Some books are agreeable sorts. They ask for some time with you, for you to share some emotions or thoughts as you read them. This book? Not enough. This book would like very much to take you by the throat and do some breathplay on you while playing experimental German techno music in the background. It would like to barge into your kitchen and start baking something crazy, like bacon avocado cookies. It would really appreciate the opportunity to play Red Rover with the other books because those would be some busted-ass wrists on the other team. This book demands an investment. A big investment. This book thinks you ought to make an informed decision and that eye protection should possibly be worn in this area.
(view spoiler)[ Any book of this length (750+ pages) is a big investment. The only question, do you get a decent return for it? For me, the answer here is "hell yes." When you've just read 700+ pages and are still eyeing the diminishing thickness of pages to be read with dismay that it'll be over soon, that's a return on your investment. Even when you're well aware that this book is the first of a trilogy. The Passage was my designated Big Ass Novel for April, the book I get to spend the whole month reading. It was also my Nighttable book, but after three weeks I wasn't very far because nighttable reading tends to be sleepy time for Lori. I was only 150 pages in by last Friday, so I decided to take some weekend time and really attack it. By Sunday night I was up to page 550, and last night I picked it up intending to read another fifty or so but then Book decided that it was Not With the Having Of That and that I'd be finishing it tonight, encroaching dawn notwithstanding. For this reason, today I am functioning on three hours' sleep. But it was worth it.
You can't read any press about this book without hearing how much like The Stand it is. I can't deny the comparison but the criticism to me doesn't stand up (heh, sorry) because any book that is post-apocalyptic bears some debt to The Stand. That book is to post-apocalyptic novels what Tolkien is to fantasy-quest novels. To paraphrase a higher authority than me, Terry Pratchett, Tolkien is to fantasy what Mt. Fuji is to Japanese art. It's either in the foreground, the background, or you can't see it at all because you're standing on it. That being said, there are some elements shared with The Stand that seem a bit too similar, right down to a wise old black woman (two of them, actually), a climactic nuclear bomb, and a journey to Colorado. There are also things that seem reminiscent of "The Walking Dead" (the graphic novel, not the TV show) including a group of survivors living in an abandoned prison and a ring where outsiders are sacrificed/executed.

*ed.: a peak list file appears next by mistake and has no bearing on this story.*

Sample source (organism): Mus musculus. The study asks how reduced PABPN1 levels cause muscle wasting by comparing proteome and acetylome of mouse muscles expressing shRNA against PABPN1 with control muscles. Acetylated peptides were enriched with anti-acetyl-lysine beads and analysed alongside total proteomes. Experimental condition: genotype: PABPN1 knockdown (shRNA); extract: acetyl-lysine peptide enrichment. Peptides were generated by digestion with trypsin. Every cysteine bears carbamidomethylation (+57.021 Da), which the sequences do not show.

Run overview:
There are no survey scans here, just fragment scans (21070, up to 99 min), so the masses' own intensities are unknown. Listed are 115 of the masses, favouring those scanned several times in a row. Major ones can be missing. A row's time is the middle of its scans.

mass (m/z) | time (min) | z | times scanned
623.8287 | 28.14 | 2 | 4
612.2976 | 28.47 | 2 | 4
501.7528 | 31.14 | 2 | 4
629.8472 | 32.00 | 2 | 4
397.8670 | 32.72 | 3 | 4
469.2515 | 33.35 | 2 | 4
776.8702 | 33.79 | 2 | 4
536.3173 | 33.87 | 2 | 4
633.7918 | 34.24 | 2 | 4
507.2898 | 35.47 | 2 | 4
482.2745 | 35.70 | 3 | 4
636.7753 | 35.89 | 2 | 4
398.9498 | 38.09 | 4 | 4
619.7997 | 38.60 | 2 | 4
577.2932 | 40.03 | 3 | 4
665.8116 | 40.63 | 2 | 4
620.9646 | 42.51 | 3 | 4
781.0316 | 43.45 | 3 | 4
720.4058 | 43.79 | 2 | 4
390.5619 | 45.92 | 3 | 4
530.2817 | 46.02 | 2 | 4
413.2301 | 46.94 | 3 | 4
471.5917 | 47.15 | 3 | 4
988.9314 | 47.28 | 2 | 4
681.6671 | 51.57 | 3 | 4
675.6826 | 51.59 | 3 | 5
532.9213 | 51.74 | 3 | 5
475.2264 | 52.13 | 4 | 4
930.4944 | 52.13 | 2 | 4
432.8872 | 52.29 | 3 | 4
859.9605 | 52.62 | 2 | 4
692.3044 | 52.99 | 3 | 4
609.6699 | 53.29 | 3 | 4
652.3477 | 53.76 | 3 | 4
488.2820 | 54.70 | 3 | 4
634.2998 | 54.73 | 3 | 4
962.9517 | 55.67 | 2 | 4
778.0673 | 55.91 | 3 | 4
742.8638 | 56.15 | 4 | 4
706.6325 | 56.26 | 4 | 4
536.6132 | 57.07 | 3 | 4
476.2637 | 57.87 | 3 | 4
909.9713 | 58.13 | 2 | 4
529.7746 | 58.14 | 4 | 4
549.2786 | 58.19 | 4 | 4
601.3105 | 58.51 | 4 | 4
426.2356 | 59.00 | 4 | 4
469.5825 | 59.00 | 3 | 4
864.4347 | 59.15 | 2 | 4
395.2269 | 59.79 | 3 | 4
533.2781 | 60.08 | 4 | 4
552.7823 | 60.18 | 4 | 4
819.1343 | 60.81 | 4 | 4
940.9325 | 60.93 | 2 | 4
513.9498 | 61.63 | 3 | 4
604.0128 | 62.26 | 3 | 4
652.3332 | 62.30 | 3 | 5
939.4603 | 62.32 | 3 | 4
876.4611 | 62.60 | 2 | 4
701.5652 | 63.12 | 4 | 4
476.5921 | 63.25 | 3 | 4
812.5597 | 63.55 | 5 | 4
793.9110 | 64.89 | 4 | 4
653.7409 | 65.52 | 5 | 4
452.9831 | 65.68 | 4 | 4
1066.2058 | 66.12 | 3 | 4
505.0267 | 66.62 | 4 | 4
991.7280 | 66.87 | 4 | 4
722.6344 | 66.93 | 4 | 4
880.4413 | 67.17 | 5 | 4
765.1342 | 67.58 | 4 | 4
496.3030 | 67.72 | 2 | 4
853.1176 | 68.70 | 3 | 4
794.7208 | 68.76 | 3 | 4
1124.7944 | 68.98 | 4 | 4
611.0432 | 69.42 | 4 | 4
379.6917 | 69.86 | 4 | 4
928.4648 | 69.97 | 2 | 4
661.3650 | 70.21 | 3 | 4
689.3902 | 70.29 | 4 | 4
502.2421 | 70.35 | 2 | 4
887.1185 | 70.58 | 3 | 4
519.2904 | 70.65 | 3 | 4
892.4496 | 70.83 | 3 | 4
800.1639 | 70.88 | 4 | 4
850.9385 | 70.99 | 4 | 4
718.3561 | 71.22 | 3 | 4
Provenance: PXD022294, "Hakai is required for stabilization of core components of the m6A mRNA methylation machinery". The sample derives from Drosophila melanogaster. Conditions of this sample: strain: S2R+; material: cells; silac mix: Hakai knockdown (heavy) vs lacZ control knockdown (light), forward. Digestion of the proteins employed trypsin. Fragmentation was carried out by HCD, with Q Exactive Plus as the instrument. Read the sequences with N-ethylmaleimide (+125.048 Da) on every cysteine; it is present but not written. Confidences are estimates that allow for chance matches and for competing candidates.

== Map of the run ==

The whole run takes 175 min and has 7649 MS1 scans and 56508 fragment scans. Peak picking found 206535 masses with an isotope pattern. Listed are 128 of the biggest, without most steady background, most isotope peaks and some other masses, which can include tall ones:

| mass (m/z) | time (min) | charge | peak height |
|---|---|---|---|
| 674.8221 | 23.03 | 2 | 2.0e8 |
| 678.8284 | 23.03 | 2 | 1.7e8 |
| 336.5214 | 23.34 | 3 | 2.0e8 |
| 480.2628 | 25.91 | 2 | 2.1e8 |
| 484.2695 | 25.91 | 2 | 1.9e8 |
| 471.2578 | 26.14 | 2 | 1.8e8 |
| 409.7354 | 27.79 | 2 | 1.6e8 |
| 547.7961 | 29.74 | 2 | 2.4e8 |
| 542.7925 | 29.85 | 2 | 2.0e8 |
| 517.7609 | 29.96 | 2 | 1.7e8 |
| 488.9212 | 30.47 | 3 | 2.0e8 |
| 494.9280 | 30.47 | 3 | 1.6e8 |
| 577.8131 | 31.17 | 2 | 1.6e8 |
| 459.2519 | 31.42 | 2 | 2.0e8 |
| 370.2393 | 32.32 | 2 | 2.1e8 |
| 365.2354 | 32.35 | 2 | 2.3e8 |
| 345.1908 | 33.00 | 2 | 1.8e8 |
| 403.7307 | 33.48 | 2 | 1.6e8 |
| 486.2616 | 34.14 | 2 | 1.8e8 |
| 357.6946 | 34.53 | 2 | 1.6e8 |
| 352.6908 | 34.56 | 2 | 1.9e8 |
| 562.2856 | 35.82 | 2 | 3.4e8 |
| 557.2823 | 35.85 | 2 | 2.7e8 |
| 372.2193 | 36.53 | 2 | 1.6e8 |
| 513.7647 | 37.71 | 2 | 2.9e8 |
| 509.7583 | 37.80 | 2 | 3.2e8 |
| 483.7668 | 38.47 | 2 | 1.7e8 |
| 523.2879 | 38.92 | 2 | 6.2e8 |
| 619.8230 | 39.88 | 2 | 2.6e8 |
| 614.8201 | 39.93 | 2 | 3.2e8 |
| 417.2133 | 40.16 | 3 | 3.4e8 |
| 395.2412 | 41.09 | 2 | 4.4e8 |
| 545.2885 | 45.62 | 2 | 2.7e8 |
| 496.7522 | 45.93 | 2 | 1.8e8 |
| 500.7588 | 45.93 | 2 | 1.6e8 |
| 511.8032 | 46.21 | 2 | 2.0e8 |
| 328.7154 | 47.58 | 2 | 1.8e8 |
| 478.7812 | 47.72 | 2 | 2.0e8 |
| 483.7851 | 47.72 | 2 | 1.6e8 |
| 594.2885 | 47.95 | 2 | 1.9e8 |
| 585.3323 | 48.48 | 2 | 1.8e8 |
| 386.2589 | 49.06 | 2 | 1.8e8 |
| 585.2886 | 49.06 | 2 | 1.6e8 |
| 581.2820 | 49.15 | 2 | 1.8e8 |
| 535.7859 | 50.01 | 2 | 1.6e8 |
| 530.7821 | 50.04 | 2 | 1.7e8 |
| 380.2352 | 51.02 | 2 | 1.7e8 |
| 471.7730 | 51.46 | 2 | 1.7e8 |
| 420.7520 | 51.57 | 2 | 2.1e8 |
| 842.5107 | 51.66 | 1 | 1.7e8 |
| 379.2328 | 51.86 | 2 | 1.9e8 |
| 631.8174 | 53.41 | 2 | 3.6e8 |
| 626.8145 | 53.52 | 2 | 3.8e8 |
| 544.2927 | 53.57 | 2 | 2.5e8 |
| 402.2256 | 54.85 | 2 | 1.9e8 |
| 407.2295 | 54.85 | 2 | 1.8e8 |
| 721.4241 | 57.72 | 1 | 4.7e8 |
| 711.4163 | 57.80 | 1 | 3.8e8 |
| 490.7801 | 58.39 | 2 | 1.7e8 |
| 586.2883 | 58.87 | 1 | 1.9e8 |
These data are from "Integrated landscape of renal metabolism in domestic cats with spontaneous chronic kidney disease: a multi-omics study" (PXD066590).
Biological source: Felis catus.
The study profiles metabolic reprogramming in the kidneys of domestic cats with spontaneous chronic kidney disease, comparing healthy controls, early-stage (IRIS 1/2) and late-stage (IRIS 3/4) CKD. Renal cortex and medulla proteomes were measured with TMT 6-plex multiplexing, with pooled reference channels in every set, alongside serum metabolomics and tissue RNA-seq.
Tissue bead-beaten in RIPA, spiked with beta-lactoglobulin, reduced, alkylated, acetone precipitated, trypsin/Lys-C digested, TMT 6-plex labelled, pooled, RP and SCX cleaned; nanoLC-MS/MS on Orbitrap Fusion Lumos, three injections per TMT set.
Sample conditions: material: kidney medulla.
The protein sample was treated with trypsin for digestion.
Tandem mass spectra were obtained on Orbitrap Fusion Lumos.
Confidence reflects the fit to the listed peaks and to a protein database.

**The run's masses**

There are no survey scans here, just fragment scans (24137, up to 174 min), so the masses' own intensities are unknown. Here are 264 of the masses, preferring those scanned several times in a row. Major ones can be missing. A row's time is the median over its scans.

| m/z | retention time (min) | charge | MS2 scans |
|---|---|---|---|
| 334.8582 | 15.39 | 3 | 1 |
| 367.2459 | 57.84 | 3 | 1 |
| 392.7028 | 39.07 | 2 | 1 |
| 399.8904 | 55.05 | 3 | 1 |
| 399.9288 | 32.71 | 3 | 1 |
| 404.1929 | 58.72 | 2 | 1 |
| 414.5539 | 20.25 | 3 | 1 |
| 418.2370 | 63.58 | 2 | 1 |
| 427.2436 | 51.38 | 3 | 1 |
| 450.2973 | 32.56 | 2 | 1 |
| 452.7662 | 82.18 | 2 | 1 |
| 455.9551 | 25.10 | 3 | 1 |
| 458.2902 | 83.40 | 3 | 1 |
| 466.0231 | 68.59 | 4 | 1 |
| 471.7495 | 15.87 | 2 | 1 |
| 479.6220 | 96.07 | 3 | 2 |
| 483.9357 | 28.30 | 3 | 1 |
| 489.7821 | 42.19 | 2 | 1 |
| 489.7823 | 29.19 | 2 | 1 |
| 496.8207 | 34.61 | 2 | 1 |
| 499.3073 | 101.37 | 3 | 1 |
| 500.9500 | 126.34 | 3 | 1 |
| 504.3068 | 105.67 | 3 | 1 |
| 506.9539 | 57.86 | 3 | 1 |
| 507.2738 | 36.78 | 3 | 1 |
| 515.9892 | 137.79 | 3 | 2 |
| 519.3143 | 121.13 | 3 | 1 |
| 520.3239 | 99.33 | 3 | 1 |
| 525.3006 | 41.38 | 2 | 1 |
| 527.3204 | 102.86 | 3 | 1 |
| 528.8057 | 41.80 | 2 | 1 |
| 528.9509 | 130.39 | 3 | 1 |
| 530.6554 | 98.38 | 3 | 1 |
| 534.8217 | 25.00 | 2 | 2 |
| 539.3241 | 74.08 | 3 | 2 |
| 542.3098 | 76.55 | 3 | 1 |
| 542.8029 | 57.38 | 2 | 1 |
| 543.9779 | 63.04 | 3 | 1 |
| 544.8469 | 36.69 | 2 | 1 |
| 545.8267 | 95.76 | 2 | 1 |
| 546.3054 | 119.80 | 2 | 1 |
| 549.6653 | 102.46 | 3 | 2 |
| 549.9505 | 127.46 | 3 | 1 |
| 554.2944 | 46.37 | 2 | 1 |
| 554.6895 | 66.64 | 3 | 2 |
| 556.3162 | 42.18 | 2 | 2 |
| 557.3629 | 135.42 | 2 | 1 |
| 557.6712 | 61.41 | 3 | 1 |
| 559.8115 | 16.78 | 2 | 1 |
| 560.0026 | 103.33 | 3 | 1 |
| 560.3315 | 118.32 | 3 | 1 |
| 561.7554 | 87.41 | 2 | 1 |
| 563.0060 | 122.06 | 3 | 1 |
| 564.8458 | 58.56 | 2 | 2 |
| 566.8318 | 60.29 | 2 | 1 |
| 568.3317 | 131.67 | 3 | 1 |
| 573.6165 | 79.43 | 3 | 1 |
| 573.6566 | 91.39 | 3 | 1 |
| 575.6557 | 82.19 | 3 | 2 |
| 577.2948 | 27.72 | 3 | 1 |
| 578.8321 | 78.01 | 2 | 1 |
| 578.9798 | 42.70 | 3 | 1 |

Basically, if you took The Stand and compressed it down, that's the first 250 pages of this book, about which I must also say that Misleading Book Jacket Blurb is Misleading. The jacket copy makes it sound like the book is the journey of one little girl and her former FBI agent protector as they navigate the post-apocalypse. And it is. For the first 200 pages. Then the book takes a significant time leap and veers off into totally new territory.
I suppose I ought to say what it's about. Basically, your typical Government Project Gone Awry has been trying to use a weird virus found in some bats in an Amazonian jungle to engineer immortal supersoldiers, using twelve death row inmates as test subjects, but the virus instead transforms them into "virals," superstrong creatures kinda-sorta like vampires (although this term is rigorously avoided) who are sort of a combination of the energetic-rage-zombies of "28 Days Later" and Nosferatu. Also they glow in the dark. The virals escape and start with the killing, "taking up" (infecting) one person for each nine they just kill, and within about a month the entire Western hemisphere is overtaken. Six-year-old Amy Bellafonte, the final test subject (the one surviving Amazon project research guy thinks the virus would work better on young people), survives and becomes a sort of superhuman hybrid but not a blood-drinking viral. FBI agent Brad Wolgast hides her in an abandoned summer camp for a year until a nuclear blast kills him (kinda).